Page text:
Second Opinion: With friends like these . . .

1875 has little occasion to speak about national politics. That is not because national policies do not affect on our readers. The Trump administration’s immigration policy, for instance, directly impacts some readers of, and the president’s trade wars are also felt right here in Perry, Iowa, which might otherwise seem remote from the affairs of the great world.

But editors and publishers around America took the opportunity Thursday to write about — and mostly to denounce — the president’s repeated description of the U.S. news media as “the enemies of the American people.” It would have felt unsportsmanlike for us to withhold our voice.

The phrase “enemy of the people” has a history. It has been associated with politically motivated mass murder since the time of the French Revolution in the late 1700s and is permanently associated with the Stalinist purges in the Soviet Union during the 1920s and 1930s. The phrase is drenched in blood.

It is unknown whether Mr. Trump is consciously and deliberately echoing the historical phrase when he uses it. The idea guys in the early days of his first administration, the Steve Bannons and the Stephen Millers, would surely have known the phrase’s ominous roots. It is the same with the slogan, “America First,” used in the 1940s by Charles Lindbergh and the America First Committee in their opposition to U.S. entry into World War II.

So the totalitarian sound of “enemies of the people” is matched by the antisemitic undertone of “America First,” but the use of the phrase and slogan does not prove Mr. Trump is a totalitarian or an antisemite. His critics, however, do not hesitate to draw that conclusion, much as his actions last year after the events of Charolottesville, Va., were deemed racist by some critics, and his performance a few weeks ago in Helsinki with Mr. Putin were judged “nothing short of treasonous” by some critics.

Our point here is simply to repeat again what we already all know: a free press is the first and dearest freedom of self-governing Americans. Indeed, the First Amendment is greater than the Second Amendment in the same way the pen is mightier than the sword. It is easy to forget this relation in our overarmed social order, but truth will overcome even brute force, even sticks and stones and AR-15s.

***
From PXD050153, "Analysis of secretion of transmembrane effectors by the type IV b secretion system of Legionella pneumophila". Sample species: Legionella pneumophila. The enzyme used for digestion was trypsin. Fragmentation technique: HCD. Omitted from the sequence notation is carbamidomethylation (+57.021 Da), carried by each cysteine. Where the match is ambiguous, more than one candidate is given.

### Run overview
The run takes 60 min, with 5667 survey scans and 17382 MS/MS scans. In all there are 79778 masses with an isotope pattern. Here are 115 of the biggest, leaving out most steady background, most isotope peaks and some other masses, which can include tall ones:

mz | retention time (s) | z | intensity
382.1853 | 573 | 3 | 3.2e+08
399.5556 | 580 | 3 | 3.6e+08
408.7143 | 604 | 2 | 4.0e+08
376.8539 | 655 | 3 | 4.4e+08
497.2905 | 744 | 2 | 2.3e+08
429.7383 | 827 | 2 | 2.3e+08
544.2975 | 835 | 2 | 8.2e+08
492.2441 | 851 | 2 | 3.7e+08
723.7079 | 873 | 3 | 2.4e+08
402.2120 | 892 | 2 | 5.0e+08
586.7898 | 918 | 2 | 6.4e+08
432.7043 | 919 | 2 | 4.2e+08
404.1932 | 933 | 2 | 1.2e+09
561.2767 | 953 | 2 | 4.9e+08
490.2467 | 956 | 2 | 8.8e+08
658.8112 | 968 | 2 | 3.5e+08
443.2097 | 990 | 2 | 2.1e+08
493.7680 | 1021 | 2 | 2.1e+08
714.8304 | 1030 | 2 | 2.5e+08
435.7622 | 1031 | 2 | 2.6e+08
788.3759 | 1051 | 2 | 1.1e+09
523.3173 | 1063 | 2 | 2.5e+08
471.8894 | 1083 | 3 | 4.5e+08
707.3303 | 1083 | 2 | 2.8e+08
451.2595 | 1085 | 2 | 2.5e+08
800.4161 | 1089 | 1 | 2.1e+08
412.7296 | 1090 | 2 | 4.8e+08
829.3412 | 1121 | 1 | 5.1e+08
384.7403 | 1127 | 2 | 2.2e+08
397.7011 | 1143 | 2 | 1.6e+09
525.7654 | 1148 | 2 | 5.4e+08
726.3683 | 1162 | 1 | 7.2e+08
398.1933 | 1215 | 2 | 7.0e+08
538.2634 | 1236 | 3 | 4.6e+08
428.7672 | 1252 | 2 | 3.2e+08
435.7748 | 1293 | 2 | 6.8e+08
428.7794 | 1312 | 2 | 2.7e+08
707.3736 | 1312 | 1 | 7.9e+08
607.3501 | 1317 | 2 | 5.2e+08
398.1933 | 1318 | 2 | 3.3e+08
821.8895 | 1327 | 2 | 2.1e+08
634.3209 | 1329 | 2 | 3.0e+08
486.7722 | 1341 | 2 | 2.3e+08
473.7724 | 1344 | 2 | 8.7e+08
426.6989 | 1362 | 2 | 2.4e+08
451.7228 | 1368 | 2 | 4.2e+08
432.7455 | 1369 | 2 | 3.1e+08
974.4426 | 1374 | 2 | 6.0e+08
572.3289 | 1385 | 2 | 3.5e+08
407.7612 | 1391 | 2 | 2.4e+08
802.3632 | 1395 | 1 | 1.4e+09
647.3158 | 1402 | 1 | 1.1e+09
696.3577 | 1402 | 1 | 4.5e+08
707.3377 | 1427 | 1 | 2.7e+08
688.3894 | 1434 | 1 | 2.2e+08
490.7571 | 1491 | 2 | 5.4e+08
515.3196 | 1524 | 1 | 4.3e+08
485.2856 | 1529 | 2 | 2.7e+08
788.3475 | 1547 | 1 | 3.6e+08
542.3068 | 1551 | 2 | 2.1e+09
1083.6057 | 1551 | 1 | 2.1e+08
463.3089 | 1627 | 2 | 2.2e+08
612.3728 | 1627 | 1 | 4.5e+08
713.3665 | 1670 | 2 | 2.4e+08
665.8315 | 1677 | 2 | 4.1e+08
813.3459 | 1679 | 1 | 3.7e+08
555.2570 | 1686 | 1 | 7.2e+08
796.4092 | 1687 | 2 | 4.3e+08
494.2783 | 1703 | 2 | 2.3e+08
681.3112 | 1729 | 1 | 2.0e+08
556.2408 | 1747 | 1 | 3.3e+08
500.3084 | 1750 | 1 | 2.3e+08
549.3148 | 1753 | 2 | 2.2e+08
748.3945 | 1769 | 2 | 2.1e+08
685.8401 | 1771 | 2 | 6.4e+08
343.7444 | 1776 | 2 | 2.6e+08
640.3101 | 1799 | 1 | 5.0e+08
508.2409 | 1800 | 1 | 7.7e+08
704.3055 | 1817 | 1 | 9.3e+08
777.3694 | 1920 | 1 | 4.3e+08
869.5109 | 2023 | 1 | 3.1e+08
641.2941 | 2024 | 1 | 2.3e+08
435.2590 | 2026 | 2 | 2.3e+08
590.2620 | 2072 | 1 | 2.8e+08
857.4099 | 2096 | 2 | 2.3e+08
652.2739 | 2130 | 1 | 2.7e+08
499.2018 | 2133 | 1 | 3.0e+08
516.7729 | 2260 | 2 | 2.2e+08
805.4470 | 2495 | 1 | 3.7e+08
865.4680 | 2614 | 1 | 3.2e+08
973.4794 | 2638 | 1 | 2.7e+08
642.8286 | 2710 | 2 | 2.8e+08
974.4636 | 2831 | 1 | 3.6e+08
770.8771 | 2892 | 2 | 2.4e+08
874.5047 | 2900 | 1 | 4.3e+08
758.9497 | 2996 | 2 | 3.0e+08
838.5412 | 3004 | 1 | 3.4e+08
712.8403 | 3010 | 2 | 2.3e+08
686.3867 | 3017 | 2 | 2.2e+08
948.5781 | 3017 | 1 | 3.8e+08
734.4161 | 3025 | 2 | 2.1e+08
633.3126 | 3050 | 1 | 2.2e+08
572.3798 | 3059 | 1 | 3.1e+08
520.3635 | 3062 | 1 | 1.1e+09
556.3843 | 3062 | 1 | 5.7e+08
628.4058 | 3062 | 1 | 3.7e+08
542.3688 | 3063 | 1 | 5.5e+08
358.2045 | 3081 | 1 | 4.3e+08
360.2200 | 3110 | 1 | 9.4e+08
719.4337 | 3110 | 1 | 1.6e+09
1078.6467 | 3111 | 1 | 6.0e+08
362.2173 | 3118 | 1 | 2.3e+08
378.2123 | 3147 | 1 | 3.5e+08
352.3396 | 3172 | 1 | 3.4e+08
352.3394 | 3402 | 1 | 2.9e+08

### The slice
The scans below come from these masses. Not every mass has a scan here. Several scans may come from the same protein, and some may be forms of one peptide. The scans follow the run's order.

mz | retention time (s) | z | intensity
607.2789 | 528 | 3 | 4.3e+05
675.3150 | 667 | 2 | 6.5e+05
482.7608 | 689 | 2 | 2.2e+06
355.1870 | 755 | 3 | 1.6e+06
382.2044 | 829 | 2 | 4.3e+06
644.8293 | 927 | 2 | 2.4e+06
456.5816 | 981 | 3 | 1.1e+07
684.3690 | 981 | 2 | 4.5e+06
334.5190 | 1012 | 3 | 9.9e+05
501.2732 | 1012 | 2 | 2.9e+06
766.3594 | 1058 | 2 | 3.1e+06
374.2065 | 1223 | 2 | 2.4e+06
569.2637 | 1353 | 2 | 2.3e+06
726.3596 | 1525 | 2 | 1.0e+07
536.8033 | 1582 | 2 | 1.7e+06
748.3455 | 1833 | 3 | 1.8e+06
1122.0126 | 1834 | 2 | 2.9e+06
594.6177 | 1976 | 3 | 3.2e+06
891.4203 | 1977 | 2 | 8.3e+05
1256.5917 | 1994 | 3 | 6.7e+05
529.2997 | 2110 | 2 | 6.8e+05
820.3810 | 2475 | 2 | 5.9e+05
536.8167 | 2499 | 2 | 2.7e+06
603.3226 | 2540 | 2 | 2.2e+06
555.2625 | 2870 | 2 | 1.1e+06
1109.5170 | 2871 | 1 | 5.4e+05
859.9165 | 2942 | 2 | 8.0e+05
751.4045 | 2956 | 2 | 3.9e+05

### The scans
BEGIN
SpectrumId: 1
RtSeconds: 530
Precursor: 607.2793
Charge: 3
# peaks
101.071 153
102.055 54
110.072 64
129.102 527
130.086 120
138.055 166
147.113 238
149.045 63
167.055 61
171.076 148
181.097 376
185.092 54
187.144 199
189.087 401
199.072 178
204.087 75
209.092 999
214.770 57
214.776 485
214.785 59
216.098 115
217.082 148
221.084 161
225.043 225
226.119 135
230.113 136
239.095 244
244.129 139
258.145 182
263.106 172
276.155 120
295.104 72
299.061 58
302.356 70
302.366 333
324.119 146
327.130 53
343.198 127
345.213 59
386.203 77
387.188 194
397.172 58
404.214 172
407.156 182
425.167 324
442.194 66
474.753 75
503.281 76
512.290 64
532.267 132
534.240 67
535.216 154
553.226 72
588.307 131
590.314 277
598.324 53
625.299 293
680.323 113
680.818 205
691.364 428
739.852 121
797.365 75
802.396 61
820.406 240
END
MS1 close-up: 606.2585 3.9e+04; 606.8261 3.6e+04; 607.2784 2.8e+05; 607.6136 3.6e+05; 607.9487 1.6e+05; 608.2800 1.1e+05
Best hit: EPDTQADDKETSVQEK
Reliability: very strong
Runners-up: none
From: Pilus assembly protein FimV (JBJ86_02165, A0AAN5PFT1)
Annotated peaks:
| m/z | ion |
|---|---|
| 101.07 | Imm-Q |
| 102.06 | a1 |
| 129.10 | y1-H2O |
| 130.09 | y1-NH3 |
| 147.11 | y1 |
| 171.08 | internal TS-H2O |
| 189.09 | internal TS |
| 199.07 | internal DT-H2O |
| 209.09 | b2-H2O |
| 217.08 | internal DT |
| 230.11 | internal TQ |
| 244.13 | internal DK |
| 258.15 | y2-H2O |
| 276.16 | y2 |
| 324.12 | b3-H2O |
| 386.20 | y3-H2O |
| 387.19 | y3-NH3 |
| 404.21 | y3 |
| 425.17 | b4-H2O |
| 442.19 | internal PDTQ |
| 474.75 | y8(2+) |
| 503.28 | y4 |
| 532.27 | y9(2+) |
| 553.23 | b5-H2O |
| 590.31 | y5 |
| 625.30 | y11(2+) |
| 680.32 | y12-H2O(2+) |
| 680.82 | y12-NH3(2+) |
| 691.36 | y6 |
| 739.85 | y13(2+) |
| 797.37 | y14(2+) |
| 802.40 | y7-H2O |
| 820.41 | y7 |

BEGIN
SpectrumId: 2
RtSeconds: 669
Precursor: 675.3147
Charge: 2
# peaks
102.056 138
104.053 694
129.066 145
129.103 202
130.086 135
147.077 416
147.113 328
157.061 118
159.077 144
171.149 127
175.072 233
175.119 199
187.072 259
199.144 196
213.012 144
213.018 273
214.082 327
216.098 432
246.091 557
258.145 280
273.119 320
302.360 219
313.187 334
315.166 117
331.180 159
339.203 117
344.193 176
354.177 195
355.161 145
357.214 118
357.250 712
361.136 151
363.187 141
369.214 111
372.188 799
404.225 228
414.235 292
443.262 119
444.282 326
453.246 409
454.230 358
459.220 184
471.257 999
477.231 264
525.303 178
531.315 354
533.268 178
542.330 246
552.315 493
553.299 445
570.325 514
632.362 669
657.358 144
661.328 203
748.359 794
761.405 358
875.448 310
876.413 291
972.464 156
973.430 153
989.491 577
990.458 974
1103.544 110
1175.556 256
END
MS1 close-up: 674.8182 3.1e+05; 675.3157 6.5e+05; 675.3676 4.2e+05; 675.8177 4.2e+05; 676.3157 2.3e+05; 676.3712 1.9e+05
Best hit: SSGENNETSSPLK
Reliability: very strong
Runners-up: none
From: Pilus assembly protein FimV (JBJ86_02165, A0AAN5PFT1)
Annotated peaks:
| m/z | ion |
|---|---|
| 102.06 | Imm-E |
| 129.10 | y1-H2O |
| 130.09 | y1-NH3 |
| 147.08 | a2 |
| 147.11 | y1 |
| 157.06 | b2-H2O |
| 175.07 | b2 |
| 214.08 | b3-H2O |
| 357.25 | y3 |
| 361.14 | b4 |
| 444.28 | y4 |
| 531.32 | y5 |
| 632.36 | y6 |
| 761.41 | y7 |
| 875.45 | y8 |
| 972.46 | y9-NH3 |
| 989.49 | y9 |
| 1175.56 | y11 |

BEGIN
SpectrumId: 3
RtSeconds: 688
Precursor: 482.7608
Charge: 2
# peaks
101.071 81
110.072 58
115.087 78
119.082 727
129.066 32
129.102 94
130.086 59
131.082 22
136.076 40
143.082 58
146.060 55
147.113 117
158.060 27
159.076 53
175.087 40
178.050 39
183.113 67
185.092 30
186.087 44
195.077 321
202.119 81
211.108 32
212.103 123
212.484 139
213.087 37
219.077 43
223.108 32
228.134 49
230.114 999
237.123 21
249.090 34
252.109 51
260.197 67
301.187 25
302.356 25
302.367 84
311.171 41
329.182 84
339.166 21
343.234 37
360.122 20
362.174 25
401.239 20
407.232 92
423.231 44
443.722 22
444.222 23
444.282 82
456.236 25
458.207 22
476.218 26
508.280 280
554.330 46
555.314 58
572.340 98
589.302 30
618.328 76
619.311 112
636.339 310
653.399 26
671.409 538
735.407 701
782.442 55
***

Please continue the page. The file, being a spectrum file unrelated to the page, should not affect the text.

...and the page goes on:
That is not to say brute force cannot harm truth or retard its progress or even suppress it for a time. Ultimately, however, truth will prevail, and truth is the highest purpose that a free press serves for a free people. Mr. Trump’s rage against “fake news” is not likely to do much damage to the institution of U.S. journalism, thought other factors, mostly economic, pose a much greater danger to press freedom and independence.

Many of us admire Mr. Trump because he speaks plainly. Plain speaking is also a virtue in news reporting. But speaking plainly does not always mean speaking honestly. Whether Mr. Trump’s devotion to truth, to factual accuracy, is equal to the straight-shooting bluntness of his words is doubtful. He states so many errors as if they were matters of fact that either his ignorance of the facts makes him careless of them, or he seeks to deceive us. Either possibility is troubling. will continue to serve truth in its small way, bringing news and sports and small-town society and opinions to our readers as we always have. Mr. Trump can tweet until the cows come home. For, truth will remain our ever-fixed mark.


Please enter your comment!
Please enter your name here

This site uses Akismet to reduce spam. Learn how your comment data is processed.